Use Tide, But Less of It

I have found that Tide does clean stained clothes better. To compensate for the price difference, I have begun using only 1/4 to 1/2 of the recommended amount of detergent (thanks to some suggestions I read here!). In my opinion, even this diluted amount cleans better than cheap brands.

Avoid White Fabrics and Use Cheap Detergent

I suspect you have fallen prey to the Whiter Than White, Cleaner Than Clean advertising campaign of the major detergent manufacturers. You asked if expensive detergents get clothes cleaner. Well, try a few and see! Perhaps it will get your clothes a tad whiter. Do you care, even if it costs you twice as much? I no longer buy white sheets, towels, socks, etc., and now I don’t care about dingy whites or yellowing towels!

Just think, you bought those cheaper white socks to save money. And you will ultimately pay 5x as much in brand-name detergent to keep them clean. Does this make sense? In our house, we buy non-white socks. Socks only last three to six months. Definitely not worth spending excess bucks on. When those socks go gray, turn them into puppets, car waxers, dust mitts, whatever! You already got your money’s worth out of them and are just wasting money now trying to get them re-white!

The same goes for sheets, towels, etc. If you can’t get over the marketing mumbo-jumbo, keep a box of name-brand detergent on hand for your ‘good’ stuff and a jumbo box of cheapo detergent for your ‘other’ stuff.

Cost of Detergent vs. Cost of Clothes

I have found that Tide does get out more stains and odors than the big bucket soap. However, I still don’t buy it very often, if at all. Tide costs double what I pay for the Costco brand. I figure if I am buying all of my clothes very inexpensively at yard sales or receiving hand-me-downs, it is not cost-effective to spend so much more on the soap. It makes more sense for me to replace the items. This might change if I were spending more on my clothes or did not have a way to acquire more inexpensive clothing so easily.
Theresa in Tucson

Add Baking Soda

Try a 50/50 mix of (expensive) soap and baking soda. Makes it go further!
Ruth S.

Hard Water Affects Detergent

Aside from the addition of proprietary perfumes, powdered bleach, etc., I’ve found most national brands of detergents work pretty much the same. For some reason, though, store brands vary a lot in quality.

The other thing you have to watch for, especially in the American Southwest and Intermountain States, is hard water. It doesn’t wash as effectively, and the dissolved minerals in the water end up in your clothes, leaving them drab and dingy. You can fix this problem inexpensively by adding about a cup of regular white vinegar to your laundry load. It helps neutralize the water, and after a few loads, you will definitely see the difference.

Save the Money!

Cheap is just as good! I have been doing laundry with cheap detergent for about two years, and I find little, if any, difference in performance. I also only use about half the recommended amount of soap for all but the most soiled garments and find this works just as well! Undergarments, as well as towels, don’t get all that dirty.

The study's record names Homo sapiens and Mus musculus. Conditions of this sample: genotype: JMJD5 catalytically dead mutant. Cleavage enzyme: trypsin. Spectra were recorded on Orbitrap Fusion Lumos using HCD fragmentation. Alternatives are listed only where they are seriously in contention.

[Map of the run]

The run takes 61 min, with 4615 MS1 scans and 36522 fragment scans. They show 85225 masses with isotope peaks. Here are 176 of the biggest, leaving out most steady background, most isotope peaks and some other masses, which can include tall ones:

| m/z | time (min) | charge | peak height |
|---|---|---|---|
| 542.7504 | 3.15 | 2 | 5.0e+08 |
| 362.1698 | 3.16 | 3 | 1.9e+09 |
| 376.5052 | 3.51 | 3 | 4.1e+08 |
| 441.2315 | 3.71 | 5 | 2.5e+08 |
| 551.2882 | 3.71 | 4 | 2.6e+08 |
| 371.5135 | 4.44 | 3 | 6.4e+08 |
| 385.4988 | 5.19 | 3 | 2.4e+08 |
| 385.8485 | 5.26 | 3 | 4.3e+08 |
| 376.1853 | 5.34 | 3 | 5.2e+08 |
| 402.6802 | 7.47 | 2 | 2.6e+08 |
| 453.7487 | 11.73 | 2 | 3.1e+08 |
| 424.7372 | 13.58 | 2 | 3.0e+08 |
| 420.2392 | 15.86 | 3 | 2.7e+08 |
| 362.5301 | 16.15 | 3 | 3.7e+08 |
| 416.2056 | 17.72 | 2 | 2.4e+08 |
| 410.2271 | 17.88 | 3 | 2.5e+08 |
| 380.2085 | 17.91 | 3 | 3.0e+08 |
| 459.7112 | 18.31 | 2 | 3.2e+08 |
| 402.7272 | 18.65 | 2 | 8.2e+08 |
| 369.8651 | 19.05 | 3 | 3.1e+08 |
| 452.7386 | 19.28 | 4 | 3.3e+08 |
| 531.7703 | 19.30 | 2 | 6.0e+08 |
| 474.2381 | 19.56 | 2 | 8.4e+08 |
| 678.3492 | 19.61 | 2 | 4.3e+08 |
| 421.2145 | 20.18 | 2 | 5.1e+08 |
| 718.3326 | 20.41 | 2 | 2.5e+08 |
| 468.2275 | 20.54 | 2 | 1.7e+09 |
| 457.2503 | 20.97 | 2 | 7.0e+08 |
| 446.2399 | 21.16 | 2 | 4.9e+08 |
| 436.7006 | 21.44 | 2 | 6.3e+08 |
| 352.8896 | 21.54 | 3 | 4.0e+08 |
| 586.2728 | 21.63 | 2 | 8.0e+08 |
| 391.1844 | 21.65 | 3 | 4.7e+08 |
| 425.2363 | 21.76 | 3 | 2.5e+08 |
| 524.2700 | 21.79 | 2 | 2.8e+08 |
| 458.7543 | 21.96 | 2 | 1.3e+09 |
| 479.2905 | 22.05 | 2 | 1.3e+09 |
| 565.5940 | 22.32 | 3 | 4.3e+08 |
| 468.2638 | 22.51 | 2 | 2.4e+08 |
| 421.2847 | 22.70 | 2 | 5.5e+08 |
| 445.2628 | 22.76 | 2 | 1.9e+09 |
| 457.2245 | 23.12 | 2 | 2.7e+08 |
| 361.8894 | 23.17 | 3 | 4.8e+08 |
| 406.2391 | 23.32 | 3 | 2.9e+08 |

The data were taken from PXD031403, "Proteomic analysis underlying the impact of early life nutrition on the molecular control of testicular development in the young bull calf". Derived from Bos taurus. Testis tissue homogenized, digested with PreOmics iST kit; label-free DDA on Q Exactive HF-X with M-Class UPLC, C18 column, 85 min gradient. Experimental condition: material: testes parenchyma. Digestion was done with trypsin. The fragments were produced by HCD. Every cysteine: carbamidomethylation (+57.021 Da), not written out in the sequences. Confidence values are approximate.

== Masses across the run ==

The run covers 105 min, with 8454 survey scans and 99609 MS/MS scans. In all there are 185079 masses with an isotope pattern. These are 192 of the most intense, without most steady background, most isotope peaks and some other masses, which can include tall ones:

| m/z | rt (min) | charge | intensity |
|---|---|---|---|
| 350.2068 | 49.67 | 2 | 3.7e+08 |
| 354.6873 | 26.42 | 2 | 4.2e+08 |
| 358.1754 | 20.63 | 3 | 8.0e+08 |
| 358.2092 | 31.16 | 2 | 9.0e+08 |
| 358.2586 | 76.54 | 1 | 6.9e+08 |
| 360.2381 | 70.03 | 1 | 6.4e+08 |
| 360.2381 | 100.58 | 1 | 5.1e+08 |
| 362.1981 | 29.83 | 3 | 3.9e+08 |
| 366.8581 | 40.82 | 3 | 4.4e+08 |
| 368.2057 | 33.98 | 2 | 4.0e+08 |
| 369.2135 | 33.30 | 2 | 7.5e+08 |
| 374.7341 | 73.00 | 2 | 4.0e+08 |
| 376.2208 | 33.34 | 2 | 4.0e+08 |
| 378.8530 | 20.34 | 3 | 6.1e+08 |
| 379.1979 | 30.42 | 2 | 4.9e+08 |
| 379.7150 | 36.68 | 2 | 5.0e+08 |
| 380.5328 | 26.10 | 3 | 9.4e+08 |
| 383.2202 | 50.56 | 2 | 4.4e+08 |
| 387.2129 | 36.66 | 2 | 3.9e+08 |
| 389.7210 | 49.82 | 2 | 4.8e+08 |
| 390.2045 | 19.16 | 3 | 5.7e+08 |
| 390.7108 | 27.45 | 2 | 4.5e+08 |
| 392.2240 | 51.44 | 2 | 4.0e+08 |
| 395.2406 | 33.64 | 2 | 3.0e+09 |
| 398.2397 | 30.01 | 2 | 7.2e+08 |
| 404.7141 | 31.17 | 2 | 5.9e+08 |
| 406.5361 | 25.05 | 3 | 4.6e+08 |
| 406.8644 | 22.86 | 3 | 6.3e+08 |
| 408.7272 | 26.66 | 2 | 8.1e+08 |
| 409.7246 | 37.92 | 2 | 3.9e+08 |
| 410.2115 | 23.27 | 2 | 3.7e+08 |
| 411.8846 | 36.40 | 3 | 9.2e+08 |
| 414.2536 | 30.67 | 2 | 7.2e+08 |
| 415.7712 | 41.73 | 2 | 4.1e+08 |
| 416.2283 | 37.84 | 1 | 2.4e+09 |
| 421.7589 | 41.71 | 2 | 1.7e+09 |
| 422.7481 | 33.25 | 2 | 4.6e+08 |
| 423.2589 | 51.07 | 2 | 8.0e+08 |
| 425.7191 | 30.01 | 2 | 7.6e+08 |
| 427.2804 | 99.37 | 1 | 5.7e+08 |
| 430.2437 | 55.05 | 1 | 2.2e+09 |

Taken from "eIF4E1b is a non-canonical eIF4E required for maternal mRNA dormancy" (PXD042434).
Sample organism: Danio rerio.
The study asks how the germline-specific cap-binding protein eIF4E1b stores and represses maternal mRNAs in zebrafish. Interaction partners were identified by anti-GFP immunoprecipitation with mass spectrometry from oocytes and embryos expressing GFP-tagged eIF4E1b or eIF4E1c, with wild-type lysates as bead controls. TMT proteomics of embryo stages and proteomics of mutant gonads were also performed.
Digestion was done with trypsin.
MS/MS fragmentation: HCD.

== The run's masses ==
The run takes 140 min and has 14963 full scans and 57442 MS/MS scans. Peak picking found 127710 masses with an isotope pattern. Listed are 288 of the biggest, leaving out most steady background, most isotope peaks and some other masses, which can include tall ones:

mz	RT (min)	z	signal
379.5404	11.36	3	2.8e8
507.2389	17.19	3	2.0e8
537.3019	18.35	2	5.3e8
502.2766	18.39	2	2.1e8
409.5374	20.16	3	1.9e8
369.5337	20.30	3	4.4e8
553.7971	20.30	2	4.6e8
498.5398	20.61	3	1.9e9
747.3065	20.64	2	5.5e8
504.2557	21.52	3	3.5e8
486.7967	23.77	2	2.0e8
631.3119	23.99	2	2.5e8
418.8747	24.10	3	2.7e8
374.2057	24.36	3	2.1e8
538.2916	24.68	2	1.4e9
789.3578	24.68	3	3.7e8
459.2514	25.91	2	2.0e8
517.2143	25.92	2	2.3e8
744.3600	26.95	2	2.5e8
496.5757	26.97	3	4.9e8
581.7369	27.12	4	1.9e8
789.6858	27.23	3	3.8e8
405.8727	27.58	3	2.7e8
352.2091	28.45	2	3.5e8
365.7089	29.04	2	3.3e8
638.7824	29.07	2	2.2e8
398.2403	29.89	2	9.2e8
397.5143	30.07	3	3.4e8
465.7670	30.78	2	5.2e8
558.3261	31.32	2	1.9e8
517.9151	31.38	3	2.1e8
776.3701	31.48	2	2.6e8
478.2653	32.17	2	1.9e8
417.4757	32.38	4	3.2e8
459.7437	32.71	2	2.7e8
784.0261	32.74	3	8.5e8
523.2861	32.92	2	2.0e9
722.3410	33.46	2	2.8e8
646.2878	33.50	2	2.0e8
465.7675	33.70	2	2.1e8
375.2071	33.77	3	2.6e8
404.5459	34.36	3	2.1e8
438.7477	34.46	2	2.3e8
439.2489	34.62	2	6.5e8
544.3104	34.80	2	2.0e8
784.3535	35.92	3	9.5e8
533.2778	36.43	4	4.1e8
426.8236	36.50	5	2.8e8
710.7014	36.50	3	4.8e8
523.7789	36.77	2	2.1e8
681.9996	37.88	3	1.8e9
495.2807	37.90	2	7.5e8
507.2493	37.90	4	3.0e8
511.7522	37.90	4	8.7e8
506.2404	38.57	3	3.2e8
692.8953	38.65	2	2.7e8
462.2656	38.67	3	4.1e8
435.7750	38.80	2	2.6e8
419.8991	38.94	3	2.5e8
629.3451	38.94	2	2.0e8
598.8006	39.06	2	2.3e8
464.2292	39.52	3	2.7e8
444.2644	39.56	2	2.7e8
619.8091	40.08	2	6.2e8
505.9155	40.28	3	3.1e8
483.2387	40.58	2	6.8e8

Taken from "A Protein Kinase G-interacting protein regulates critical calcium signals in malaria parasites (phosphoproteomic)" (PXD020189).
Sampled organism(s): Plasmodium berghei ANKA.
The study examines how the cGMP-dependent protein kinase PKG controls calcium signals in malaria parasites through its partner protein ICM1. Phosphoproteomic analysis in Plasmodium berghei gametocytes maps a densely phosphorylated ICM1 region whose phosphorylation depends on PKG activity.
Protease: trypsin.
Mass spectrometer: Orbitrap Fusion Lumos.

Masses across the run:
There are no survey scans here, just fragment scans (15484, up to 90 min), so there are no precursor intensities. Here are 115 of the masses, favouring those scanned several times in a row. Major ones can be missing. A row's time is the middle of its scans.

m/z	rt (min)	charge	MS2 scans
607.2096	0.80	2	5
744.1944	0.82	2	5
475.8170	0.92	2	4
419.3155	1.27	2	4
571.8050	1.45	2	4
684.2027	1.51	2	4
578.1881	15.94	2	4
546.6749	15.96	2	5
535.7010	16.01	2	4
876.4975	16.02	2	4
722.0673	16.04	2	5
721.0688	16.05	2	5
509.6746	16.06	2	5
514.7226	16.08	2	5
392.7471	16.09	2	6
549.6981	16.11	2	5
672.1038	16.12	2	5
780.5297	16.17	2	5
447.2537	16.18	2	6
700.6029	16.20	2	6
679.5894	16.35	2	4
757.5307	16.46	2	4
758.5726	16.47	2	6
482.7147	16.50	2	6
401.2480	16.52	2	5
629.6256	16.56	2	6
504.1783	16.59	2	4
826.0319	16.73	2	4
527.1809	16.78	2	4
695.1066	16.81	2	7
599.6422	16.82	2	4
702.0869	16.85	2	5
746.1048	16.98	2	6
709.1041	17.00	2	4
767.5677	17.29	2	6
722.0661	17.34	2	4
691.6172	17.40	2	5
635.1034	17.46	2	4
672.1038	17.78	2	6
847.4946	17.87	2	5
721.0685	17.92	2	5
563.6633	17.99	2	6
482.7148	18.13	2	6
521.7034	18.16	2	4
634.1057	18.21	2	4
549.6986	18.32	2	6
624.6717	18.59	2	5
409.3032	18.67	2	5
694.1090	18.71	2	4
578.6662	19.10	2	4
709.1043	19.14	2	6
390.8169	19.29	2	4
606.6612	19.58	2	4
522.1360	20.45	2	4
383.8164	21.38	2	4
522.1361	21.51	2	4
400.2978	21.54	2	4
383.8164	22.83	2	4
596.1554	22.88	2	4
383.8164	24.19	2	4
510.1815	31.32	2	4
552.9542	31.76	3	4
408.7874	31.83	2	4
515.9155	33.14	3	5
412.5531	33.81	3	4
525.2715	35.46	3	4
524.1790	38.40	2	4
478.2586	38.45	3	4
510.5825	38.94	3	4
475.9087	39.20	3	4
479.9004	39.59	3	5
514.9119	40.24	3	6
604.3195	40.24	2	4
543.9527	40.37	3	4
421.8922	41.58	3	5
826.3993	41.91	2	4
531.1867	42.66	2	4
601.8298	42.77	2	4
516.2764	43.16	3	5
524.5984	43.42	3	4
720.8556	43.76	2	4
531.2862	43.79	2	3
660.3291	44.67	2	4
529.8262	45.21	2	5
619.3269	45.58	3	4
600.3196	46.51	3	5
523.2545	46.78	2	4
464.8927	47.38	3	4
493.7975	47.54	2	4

Also, if you use fabric softener sheets, use only half a sheet. It does the same job. If you have jeans, etc., with stained knees or anything that has oil-based stains, try pouring a little straight ammonia on the spot. Be careful not to inhale and ventilate the area. You will be amazed at what a great job it does.

Washing Clothes Less Often

I normally use Tide with Bleach because I think it’s about the best available for my circumstances. I think your water and your machine have a lot to do with how clean your clothes get, too. I have used less expensive brands also. I think Arm & Hammer is pretty good too. I haven’t noticed that it or any other cheaper brand I’ve purchased fade out the clothes any faster than the name brands.

What I’ve discovered from 23 years of doing laundry for my family is that sometimes you wear out things washing them, not wearing them. We usually wear “good clothes” a time or two or three before we wash them unless they are actually noticeably dirty.

I think the heat of your dryer fades out clothes just as bad or worse than washing them. The clothes I washed in cold water didn’t fade all summer when I dried them on the line but they started fading immediately when the weather got cold and I started using my older dryer. Also, I like to dry clothes on the line whenever the weather is nice enough, but direct sunlight fades colors, too, especially bright-colored cottons.

Advertising Increases Price of Brand Names

My degree is in Textiles and Marketing, and I have a partial answer to your question. From Marketing 101: Almost 50% of your purchase price for a national brand goes towards advertising!

I buy generic brands or national brands with a sizable coupon for best values. From Textiles 101: clothes last longer if you dry them outdoors and turn them inside out to prevent fading. The dryer can be hard on your fabrics (depending on the age and type of your dryer), especially if you repeatedly dry them past the point of dryness.

I also try to launder similar fabrics together and usually in cold water. Avoid washing terry towels with garments, as fuzz collects on the clothes, making them look dusty or less-than-clean.

Reviewed December 2023

Pin It on Pinterest

Share This